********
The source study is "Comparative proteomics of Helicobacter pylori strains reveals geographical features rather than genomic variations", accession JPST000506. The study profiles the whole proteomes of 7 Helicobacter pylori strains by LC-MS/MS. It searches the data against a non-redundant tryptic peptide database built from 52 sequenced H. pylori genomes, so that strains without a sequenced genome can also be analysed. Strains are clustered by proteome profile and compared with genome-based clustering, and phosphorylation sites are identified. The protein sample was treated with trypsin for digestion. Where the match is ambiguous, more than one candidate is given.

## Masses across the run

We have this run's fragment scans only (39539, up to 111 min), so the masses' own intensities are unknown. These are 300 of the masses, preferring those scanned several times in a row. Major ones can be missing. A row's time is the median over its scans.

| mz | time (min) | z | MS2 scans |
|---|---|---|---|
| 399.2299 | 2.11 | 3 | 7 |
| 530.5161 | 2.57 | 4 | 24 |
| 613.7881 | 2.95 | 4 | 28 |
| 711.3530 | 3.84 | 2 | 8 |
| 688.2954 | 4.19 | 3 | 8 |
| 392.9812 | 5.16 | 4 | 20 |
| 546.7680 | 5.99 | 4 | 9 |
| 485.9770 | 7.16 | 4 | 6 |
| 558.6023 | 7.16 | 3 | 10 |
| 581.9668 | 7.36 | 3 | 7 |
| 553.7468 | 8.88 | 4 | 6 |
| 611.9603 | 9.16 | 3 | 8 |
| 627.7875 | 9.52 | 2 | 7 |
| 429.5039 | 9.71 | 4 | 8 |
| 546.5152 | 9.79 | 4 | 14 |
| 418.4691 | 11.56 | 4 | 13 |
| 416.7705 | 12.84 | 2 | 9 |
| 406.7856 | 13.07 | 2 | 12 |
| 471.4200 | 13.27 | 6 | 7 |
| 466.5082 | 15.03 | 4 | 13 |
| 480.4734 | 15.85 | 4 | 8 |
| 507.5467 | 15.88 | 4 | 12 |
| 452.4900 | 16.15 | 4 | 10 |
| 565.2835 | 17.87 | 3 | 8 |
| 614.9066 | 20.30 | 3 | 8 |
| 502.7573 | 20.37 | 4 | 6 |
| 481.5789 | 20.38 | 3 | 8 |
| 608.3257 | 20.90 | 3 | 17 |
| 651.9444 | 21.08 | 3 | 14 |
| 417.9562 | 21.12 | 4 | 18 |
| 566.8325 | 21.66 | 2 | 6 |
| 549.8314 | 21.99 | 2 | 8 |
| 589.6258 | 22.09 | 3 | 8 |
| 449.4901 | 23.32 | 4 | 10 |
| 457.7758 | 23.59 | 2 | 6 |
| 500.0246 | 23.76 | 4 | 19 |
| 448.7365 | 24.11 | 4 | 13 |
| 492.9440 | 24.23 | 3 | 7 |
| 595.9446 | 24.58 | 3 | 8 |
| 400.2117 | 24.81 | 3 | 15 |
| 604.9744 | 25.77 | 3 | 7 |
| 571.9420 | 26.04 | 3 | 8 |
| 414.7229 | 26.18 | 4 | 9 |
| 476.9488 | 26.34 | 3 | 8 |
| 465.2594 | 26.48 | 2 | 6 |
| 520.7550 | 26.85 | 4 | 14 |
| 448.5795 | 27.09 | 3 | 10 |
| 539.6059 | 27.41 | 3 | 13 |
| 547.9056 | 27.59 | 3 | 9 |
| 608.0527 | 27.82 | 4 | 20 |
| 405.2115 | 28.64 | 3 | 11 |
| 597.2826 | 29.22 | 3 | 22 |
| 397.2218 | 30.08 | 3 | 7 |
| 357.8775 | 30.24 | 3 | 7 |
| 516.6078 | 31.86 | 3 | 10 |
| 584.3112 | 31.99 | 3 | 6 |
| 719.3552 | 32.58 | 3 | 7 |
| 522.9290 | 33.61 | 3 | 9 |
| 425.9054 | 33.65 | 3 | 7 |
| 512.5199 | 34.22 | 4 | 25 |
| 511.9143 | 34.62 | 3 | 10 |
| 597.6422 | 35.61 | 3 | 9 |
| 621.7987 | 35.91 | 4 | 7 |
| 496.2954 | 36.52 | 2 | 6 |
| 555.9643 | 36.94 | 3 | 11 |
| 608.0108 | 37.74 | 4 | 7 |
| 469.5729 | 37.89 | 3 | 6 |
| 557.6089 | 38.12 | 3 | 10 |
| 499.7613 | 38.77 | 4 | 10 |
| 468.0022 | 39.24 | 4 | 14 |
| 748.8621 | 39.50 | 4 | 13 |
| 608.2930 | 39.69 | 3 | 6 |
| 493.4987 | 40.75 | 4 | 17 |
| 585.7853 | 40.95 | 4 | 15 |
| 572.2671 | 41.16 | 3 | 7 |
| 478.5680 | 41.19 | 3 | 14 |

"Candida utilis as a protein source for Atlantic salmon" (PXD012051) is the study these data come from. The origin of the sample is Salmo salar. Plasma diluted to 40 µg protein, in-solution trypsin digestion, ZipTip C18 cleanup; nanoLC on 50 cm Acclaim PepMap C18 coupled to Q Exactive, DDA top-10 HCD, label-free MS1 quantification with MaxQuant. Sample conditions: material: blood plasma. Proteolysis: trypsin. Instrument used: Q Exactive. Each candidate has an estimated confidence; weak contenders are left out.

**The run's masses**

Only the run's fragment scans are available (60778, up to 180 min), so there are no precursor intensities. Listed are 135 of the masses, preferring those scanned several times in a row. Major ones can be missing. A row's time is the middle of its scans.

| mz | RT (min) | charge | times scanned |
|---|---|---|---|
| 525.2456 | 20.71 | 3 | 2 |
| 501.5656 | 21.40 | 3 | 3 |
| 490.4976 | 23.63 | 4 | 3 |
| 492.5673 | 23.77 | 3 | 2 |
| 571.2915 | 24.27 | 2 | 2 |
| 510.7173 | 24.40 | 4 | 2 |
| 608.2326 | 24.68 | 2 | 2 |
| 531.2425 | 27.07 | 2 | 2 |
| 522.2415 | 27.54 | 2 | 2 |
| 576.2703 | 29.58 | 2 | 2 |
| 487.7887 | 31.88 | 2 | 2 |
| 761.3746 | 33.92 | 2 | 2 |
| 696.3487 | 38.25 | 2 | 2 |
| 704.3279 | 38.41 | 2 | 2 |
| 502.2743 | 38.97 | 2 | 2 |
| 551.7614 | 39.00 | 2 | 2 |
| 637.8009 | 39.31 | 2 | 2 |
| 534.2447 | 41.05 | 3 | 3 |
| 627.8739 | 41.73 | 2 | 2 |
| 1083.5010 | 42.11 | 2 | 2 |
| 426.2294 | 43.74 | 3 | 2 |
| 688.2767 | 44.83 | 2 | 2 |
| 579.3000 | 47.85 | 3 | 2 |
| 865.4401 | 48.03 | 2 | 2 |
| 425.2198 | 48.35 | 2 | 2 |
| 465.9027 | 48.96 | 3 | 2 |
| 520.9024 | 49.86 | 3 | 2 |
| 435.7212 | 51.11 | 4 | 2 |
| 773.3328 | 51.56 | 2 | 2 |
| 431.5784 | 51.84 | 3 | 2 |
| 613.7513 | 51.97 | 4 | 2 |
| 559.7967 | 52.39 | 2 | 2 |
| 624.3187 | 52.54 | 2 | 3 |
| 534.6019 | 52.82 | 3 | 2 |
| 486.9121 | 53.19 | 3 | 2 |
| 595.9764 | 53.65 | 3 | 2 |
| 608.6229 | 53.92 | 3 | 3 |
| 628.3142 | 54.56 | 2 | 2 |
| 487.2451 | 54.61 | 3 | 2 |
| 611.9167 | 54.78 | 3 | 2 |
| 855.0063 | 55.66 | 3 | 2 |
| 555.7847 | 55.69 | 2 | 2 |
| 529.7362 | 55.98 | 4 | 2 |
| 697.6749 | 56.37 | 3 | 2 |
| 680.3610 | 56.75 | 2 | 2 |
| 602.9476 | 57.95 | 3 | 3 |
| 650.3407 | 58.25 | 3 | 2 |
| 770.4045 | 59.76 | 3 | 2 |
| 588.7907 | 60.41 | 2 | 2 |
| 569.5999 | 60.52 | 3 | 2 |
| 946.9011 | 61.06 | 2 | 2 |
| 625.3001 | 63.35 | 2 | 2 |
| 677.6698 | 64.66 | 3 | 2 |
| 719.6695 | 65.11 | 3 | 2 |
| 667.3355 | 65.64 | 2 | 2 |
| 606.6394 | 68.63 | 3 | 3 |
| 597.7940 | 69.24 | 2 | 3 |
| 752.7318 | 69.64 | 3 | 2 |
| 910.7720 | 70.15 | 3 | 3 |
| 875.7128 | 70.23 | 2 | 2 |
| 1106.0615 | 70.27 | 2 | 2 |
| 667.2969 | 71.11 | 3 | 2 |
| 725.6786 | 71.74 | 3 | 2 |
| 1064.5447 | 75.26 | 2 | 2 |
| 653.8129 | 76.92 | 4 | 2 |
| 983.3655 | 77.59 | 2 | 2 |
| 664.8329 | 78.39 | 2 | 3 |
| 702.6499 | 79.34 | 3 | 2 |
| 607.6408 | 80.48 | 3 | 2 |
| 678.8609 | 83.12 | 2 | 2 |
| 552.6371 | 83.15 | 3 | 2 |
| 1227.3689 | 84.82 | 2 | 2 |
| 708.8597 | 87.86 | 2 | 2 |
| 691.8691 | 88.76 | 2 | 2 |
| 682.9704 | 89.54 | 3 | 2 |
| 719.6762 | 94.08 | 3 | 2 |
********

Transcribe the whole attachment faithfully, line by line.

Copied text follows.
The source study is "Comparative proteomics of Helicobacter pylori strains reveals geographical features rather than genomic variations", accession JPST000506. The study profiles the whole proteomes of 7 Helicobacter pylori strains by LC-MS/MS. It searches the data against a non-redundant tryptic peptide database built from 52 sequenced H. pylori genomes, so that strains without a sequenced genome can also be analysed. Strains are clustered by proteome profile and compared with genome-based clustering, and phosphorylation sites are identified. The protein sample was treated with trypsin for digestion. Where the match is ambiguous, more than one candidate is given.

## Masses across the run

We have this run's fragment scans only (39539, up to 111 min), so the masses' own intensities are unknown. These are 300 of the masses, preferring those scanned several times in a row. Major ones can be missing. A row's time is the median over its scans.

| mz | time (min) | z | MS2 scans |
|---|---|---|---|
| 399.2299 | 2.11 | 3 | 7 |
| 530.5161 | 2.57 | 4 | 24 |
| 613.7881 | 2.95 | 4 | 28 |
| 711.3530 | 3.84 | 2 | 8 |
| 688.2954 | 4.19 | 3 | 8 |
| 392.9812 | 5.16 | 4 | 20 |
| 546.7680 | 5.99 | 4 | 9 |
| 485.9770 | 7.16 | 4 | 6 |
| 558.6023 | 7.16 | 3 | 10 |
| 581.9668 | 7.36 | 3 | 7 |
| 553.7468 | 8.88 | 4 | 6 |
| 611.9603 | 9.16 | 3 | 8 |
| 627.7875 | 9.52 | 2 | 7 |
| 429.5039 | 9.71 | 4 | 8 |
| 546.5152 | 9.79 | 4 | 14 |
| 418.4691 | 11.56 | 4 | 13 |
| 416.7705 | 12.84 | 2 | 9 |
| 406.7856 | 13.07 | 2 | 12 |
| 471.4200 | 13.27 | 6 | 7 |
| 466.5082 | 15.03 | 4 | 13 |
| 480.4734 | 15.85 | 4 | 8 |
| 507.5467 | 15.88 | 4 | 12 |
| 452.4900 | 16.15 | 4 | 10 |
| 565.2835 | 17.87 | 3 | 8 |
| 614.9066 | 20.30 | 3 | 8 |
| 502.7573 | 20.37 | 4 | 6 |
| 481.5789 | 20.38 | 3 | 8 |
| 608.3257 | 20.90 | 3 | 17 |
| 651.9444 | 21.08 | 3 | 14 |
| 417.9562 | 21.12 | 4 | 18 |
| 566.8325 | 21.66 | 2 | 6 |
| 549.8314 | 21.99 | 2 | 8 |
| 589.6258 | 22.09 | 3 | 8 |
| 449.4901 | 23.32 | 4 | 10 |
| 457.7758 | 23.59 | 2 | 6 |
| 500.0246 | 23.76 | 4 | 19 |
| 448.7365 | 24.11 | 4 | 13 |
| 492.9440 | 24.23 | 3 | 7 |
| 595.9446 | 24.58 | 3 | 8 |
| 400.2117 | 24.81 | 3 | 15 |
| 604.9744 | 25.77 | 3 | 7 |
| 571.9420 | 26.04 | 3 | 8 |
| 414.7229 | 26.18 | 4 | 9 |
| 476.9488 | 26.34 | 3 | 8 |
| 465.2594 | 26.48 | 2 | 6 |
| 520.7550 | 26.85 | 4 | 14 |
| 448.5795 | 27.09 | 3 | 10 |
| 539.6059 | 27.41 | 3 | 13 |
| 547.9056 | 27.59 | 3 | 9 |
| 608.0527 | 27.82 | 4 | 20 |
| 405.2115 | 28.64 | 3 | 11 |
| 597.2826 | 29.22 | 3 | 22 |
| 397.2218 | 30.08 | 3 | 7 |
| 357.8775 | 30.24 | 3 | 7 |
| 516.6078 | 31.86 | 3 | 10 |
| 584.3112 | 31.99 | 3 | 6 |
| 719.3552 | 32.58 | 3 | 7 |
| 522.9290 | 33.61 | 3 | 9 |
| 425.9054 | 33.65 | 3 | 7 |
| 512.5199 | 34.22 | 4 | 25 |
| 511.9143 | 34.62 | 3 | 10 |
| 597.6422 | 35.61 | 3 | 9 |
| 621.7987 | 35.91 | 4 | 7 |
| 496.2954 | 36.52 | 2 | 6 |
| 555.9643 | 36.94 | 3 | 11 |
| 608.0108 | 37.74 | 4 | 7 |
| 469.5729 | 37.89 | 3 | 6 |
| 557.6089 | 38.12 | 3 | 10 |
| 499.7613 | 38.77 | 4 | 10 |
| 468.0022 | 39.24 | 4 | 14 |
| 748.8621 | 39.50 | 4 | 13 |
| 608.2930 | 39.69 | 3 | 6 |
| 493.4987 | 40.75 | 4 | 17 |
| 585.7853 | 40.95 | 4 | 15 |
| 572.2671 | 41.16 | 3 | 7 |
| 478.5680 | 41.19 | 3 | 14 |

"Candida utilis as a protein source for Atlantic salmon" (PXD012051) is the study these data come from. The origin of the sample is Salmo salar. Plasma diluted to 40 µg protein, in-solution trypsin digestion, ZipTip C18 cleanup; nanoLC on 50 cm Acclaim PepMap C18 coupled to Q Exactive, DDA top-10 HCD, label-free MS1 quantification with MaxQuant. Sample conditions: material: blood plasma. Proteolysis: trypsin. Instrument used: Q Exactive. Each candidate has an estimated confidence; weak contenders are left out.

**The run's masses**

Only the run's fragment scans are available (60778, up to 180 min), so there are no precursor intensities. Listed are 135 of the masses, preferring those scanned several times in a row. Major ones can be missing. A row's time is the middle of its scans.

| mz | RT (min) | charge | times scanned |
|---|---|---|---|
| 525.2456 | 20.71 | 3 | 2 |
| 501.5656 | 21.40 | 3 | 3 |
| 490.4976 | 23.63 | 4 | 3 |
| 492.5673 | 23.77 | 3 | 2 |
| 571.2915 | 24.27 | 2 | 2 |
| 510.7173 | 24.40 | 4 | 2 |
| 608.2326 | 24.68 | 2 | 2 |
| 531.2425 | 27.07 | 2 | 2 |
| 522.2415 | 27.54 | 2 | 2 |
| 576.2703 | 29.58 | 2 | 2 |
| 487.7887 | 31.88 | 2 | 2 |
| 761.3746 | 33.92 | 2 | 2 |
| 696.3487 | 38.25 | 2 | 2 |
| 704.3279 | 38.41 | 2 | 2 |
| 502.2743 | 38.97 | 2 | 2 |
| 551.7614 | 39.00 | 2 | 2 |
| 637.8009 | 39.31 | 2 | 2 |
| 534.2447 | 41.05 | 3 | 3 |
| 627.8739 | 41.73 | 2 | 2 |
| 1083.5010 | 42.11 | 2 | 2 |
| 426.2294 | 43.74 | 3 | 2 |
| 688.2767 | 44.83 | 2 | 2 |
| 579.3000 | 47.85 | 3 | 2 |
| 865.4401 | 48.03 | 2 | 2 |
| 425.2198 | 48.35 | 2 | 2 |
| 465.9027 | 48.96 | 3 | 2 |
| 520.9024 | 49.86 | 3 | 2 |
| 435.7212 | 51.11 | 4 | 2 |
| 773.3328 | 51.56 | 2 | 2 |
| 431.5784 | 51.84 | 3 | 2 |
| 613.7513 | 51.97 | 4 | 2 |
| 559.7967 | 52.39 | 2 | 2 |
| 624.3187 | 52.54 | 2 | 3 |
| 534.6019 | 52.82 | 3 | 2 |
| 486.9121 | 53.19 | 3 | 2 |
| 595.9764 | 53.65 | 3 | 2 |
| 608.6229 | 53.92 | 3 | 3 |
| 628.3142 | 54.56 | 2 | 2 |
| 487.2451 | 54.61 | 3 | 2 |
| 611.9167 | 54.78 | 3 | 2 |
| 855.0063 | 55.66 | 3 | 2 |
| 555.7847 | 55.69 | 2 | 2 |
| 529.7362 | 55.98 | 4 | 2 |
| 697.6749 | 56.37 | 3 | 2 |
| 680.3610 | 56.75 | 2 | 2 |
| 602.9476 | 57.95 | 3 | 3 |
| 650.3407 | 58.25 | 3 | 2 |
| 770.4045 | 59.76 | 3 | 2 |
| 588.7907 | 60.41 | 2 | 2 |
| 569.5999 | 60.52 | 3 | 2 |
| 946.9011 | 61.06 | 2 | 2 |
| 625.3001 | 63.35 | 2 | 2 |
| 677.6698 | 64.66 | 3 | 2 |
| 719.6695 | 65.11 | 3 | 2 |
| 667.3355 | 65.64 | 2 | 2 |
| 606.6394 | 68.63 | 3 | 3 |
| 597.7940 | 69.24 | 2 | 3 |
| 752.7318 | 69.64 | 3 | 2 |
| 910.7720 | 70.15 | 3 | 3 |
| 875.7128 | 70.23 | 2 | 2 |
| 1106.0615 | 70.27 | 2 | 2 |
| 667.2969 | 71.11 | 3 | 2 |
| 725.6786 | 71.74 | 3 | 2 |
| 1064.5447 | 75.26 | 2 | 2 |
| 653.8129 | 76.92 | 4 | 2 |
| 983.3655 | 77.59 | 2 | 2 |
| 664.8329 | 78.39 | 2 | 3 |
| 702.6499 | 79.34 | 3 | 2 |
| 607.6408 | 80.48 | 3 | 2 |
| 678.8609 | 83.12 | 2 | 2 |
| 552.6371 | 83.15 | 3 | 2 |
| 1227.3689 | 84.82 | 2 | 2 |
| 708.8597 | 87.86 | 2 | 2 |
| 691.8691 | 88.76 | 2 | 2 |
| 682.9704 | 89.54 | 3 | 2 |
| 719.6762 | 94.08 | 3 | 2 |